Martin: Boris Johnson's messy legacy of lies, scandals and Brexit

Boris Johnson, the now outgoing prime minister of the United Kingdom, had wanted to follow in the footsteps of his idol Winston Churchill.

He wanted to be remembered as a leader of consequence. To aid in that, he wanted to retain his hold longer than the 11 years of Conservative icon Margaret Thatcher.

But it wasn’t to be.

On July 7, Johnson announced that less than three years after becoming prime minister, he was resigning. He would remain in office only until a successor emerged.

That marks a stunning repudiation for a leader who had delivered Brexit to his supporters and scored a major electoral mandate a mere two and half years previously.

The scandal that brought his downfall wasn’t Johnson’s first. Indeed, throughout his career, he has been regarded as a political Houdini, skilled at political survival and endlessly able to rebound from mishaps.

But even he could not overcome the succession of scandals in recent months, not least being “Partygate,” which involved revelations around his government’s repeated and brazen practice of ignoring its own COVID-19 lockdown rules.

In the end, it was his handling of a tawdry affair involving the promotion of a member of parliament accused of serious sexual wrongdoing that proved the final straw. That scandal precipitated a rash of cabinet resignations that made it clear Johnson could no longer rely on the support of his own party.

Yet Johnson’s legacy will not be confined to the scandals. His tenure coincided with major challenges in the U.K.

Some, like the COVID-19 pandemic and the outbreak of war in Europe, were not of his making. Others, notably Brexit, most certainly were.

Boris Johnson and Brexit, shorthand for Britain’s departure from the 27-member European Union, will forever be inextricably bound.

Johnson had long been a prominent political figure before Britain’s exit came to dominate U.K. politics. Aside from serving as a member of parliament, he was a former London mayor and a well-known media personality.

Throughout, Johnson, a fiscal conservative by nature, developed a reputation for being polarizing. He seemed witty and charming to some, but dishonest and untrustworthy to others.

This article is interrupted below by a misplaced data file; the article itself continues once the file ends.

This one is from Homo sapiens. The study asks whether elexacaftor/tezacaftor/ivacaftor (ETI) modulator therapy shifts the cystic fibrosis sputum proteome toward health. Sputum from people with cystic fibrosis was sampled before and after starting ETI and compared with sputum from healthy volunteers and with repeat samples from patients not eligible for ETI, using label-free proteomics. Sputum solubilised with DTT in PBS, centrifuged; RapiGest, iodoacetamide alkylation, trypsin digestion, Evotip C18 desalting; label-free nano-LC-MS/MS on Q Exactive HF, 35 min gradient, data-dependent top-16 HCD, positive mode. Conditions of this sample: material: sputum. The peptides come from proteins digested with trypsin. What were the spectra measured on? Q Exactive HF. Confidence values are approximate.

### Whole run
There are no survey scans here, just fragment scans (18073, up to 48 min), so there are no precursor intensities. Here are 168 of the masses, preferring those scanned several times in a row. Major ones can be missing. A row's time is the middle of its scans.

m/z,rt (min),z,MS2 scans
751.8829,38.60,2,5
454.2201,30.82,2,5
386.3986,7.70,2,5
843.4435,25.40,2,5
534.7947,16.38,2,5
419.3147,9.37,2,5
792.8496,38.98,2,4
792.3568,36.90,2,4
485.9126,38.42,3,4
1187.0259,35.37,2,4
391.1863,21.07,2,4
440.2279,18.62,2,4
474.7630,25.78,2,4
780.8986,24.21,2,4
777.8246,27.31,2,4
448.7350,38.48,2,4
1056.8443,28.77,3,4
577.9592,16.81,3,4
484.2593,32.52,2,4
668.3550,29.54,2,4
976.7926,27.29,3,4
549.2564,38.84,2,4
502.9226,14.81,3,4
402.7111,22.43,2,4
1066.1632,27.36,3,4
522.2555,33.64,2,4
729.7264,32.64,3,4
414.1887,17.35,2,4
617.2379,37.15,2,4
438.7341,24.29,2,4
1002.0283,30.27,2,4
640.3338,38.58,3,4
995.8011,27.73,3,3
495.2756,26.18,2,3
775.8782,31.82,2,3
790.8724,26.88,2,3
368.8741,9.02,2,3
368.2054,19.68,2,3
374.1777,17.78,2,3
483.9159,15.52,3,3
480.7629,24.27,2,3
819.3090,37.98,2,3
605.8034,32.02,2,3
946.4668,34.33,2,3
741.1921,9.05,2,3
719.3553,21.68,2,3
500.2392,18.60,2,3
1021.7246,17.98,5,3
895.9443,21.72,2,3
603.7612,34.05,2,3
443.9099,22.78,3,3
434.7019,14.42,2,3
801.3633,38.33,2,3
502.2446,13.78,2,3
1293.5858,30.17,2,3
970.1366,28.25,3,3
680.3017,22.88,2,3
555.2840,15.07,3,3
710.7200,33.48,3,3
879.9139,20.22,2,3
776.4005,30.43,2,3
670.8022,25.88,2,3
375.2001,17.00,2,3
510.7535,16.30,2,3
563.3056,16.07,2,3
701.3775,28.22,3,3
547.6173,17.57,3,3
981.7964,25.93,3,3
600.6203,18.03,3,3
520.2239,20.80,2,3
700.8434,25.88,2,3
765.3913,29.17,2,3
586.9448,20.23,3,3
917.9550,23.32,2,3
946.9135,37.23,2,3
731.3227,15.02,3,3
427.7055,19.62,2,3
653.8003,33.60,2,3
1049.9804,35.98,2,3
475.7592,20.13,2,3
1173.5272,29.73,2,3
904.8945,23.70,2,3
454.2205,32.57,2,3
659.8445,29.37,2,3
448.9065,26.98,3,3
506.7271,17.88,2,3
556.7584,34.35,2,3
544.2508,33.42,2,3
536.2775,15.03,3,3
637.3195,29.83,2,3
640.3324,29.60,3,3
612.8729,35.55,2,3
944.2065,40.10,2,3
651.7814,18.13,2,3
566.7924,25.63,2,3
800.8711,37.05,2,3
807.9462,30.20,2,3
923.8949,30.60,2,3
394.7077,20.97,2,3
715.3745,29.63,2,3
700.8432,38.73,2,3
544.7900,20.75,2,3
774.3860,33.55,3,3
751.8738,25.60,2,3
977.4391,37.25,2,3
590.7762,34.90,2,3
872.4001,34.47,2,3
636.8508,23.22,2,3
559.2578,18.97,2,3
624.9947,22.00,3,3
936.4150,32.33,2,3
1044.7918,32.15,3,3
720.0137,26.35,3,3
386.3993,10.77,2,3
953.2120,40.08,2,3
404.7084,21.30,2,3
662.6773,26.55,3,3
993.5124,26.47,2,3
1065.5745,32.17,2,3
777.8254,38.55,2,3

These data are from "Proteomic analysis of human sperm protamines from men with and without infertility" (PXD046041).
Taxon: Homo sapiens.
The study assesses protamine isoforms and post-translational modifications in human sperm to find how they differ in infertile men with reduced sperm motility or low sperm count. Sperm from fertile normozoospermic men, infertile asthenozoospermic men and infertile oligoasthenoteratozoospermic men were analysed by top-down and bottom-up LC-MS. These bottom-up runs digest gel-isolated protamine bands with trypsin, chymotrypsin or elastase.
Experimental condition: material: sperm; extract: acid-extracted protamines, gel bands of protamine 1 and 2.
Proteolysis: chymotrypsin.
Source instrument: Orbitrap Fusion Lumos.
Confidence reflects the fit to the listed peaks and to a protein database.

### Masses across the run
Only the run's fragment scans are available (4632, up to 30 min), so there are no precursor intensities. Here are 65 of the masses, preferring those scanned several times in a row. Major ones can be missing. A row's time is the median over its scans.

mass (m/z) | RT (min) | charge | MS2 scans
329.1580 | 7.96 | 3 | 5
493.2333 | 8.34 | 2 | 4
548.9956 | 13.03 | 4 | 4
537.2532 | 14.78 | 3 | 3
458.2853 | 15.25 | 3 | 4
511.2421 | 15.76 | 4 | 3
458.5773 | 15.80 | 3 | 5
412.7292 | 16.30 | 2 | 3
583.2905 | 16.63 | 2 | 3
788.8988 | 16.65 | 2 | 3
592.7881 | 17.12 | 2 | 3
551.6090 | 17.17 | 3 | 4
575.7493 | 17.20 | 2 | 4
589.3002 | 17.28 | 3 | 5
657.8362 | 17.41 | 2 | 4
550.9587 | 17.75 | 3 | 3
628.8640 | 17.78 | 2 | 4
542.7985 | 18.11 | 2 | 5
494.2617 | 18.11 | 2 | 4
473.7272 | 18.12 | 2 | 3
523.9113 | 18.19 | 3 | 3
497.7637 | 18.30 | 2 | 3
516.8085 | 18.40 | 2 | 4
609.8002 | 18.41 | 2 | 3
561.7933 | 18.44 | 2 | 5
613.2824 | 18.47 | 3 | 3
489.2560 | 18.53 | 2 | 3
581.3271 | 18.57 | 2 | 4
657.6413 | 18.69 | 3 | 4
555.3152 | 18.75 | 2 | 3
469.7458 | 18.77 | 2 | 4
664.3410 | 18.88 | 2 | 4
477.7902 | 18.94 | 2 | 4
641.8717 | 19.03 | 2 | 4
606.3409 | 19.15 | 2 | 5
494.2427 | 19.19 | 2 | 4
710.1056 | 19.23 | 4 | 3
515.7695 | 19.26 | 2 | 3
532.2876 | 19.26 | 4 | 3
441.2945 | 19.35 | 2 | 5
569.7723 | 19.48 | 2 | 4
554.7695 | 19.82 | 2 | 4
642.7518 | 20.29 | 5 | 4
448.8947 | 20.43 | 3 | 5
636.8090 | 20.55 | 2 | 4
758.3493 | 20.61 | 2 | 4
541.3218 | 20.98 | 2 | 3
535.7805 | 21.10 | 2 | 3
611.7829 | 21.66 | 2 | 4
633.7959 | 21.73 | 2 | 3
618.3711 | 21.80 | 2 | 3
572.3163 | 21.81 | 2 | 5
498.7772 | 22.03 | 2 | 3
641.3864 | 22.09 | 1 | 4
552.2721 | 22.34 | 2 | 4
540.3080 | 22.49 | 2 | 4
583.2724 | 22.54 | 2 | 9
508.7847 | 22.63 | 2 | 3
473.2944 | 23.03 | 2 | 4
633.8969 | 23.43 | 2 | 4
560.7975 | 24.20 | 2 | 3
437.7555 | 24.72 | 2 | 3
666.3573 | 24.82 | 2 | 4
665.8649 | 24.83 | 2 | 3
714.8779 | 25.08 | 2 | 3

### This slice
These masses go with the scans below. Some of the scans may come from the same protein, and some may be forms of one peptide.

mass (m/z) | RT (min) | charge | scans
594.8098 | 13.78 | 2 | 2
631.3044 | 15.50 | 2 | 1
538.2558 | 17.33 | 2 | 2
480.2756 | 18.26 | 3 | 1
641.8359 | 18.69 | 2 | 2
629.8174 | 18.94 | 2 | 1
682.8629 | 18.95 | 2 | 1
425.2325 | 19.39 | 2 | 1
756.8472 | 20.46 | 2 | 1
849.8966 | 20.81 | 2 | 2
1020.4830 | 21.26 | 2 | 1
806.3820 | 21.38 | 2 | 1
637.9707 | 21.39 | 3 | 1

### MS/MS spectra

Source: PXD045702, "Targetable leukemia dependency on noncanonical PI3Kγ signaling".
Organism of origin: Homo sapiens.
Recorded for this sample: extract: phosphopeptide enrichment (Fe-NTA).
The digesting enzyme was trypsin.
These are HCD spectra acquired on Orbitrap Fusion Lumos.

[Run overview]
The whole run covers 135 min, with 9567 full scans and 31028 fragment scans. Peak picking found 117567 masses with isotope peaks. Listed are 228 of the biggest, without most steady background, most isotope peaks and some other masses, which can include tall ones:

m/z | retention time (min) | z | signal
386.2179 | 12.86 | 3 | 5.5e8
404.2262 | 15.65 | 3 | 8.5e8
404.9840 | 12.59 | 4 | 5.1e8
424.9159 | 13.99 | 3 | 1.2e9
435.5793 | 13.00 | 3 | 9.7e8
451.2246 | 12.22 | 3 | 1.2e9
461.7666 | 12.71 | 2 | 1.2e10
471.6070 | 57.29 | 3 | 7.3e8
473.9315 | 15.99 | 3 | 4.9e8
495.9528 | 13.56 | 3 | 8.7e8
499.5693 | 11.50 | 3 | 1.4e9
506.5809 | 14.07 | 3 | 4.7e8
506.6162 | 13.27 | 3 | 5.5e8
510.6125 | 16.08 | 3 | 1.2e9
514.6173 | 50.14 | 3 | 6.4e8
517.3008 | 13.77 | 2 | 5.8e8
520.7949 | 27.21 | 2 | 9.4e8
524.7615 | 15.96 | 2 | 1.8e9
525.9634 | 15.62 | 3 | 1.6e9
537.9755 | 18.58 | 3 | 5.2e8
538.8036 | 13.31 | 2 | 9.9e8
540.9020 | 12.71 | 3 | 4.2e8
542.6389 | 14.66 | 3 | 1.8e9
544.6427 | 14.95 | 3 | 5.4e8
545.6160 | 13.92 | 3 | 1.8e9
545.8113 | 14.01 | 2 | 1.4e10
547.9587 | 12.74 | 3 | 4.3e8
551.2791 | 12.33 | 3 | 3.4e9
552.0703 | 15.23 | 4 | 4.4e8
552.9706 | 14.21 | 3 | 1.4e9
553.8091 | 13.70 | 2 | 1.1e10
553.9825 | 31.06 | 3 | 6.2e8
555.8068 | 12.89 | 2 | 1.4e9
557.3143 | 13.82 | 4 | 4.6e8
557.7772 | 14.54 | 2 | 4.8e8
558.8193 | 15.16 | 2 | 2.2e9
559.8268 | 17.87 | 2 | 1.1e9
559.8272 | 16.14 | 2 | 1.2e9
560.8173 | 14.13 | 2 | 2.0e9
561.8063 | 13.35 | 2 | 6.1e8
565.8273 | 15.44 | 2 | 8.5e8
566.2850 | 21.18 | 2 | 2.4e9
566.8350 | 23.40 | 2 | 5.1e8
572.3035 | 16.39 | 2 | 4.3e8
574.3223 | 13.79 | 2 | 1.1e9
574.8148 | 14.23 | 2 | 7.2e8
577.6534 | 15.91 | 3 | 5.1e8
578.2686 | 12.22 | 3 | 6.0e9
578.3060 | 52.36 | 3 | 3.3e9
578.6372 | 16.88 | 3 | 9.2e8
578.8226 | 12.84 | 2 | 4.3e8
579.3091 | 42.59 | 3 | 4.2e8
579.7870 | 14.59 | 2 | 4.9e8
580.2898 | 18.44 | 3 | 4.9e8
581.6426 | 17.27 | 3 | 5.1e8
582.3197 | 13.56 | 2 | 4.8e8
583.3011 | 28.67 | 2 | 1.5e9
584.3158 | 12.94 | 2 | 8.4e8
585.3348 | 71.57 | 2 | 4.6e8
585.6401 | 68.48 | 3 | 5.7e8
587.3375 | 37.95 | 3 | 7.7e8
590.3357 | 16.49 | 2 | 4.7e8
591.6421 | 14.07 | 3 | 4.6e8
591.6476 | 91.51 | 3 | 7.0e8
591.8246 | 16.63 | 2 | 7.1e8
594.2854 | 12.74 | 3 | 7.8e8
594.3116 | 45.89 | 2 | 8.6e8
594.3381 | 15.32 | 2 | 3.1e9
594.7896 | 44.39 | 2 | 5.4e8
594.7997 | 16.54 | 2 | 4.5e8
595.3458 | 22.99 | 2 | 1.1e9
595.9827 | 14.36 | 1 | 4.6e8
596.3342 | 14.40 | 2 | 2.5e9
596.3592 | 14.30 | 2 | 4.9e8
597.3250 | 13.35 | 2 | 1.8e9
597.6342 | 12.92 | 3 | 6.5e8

He was long talked of as a future prime minister. But it was the 2016 Brexit referendum on whether the U.K. should remain in the European Union that eventually propelled him to power.

He became the face of the Leave campaign, at times taking liberties with the truth to make his case for exiting the EU. While he did not become prime minister immediately after the U.K. electorate opted to exit the EU, it set the stage.

When Prime Minister Theresa May resigned in summer 2019, weakened by major divisions over how to implement Brexit within the Conservative Party, Johnson seized his chance.

He promised to “Get Brexit Done” — to end the major deadlock in British politics over what sort of relationship the country would have with the EU after the fact.

On that front, he delivered. The December 2019 election was a resounding success for Johnson, earning a substantial majority for the Conservative Party and enabling him to force through his vision of Brexit.

His brand of populism, charm, disregard for rules and effective communication not only shored up the Conservative base, but also helped attract many traditional left-wing Labour voters, securing a clear mandate for his party.

With victory in hand, Johnson was free to complete the formal departure of the U.K. on Jan. 31, 2020. Later that year, after tumultuous talks, his government negotiated the Trade and Cooperation Agreement with the EU, defining the future relations between the U.K. and its European partners.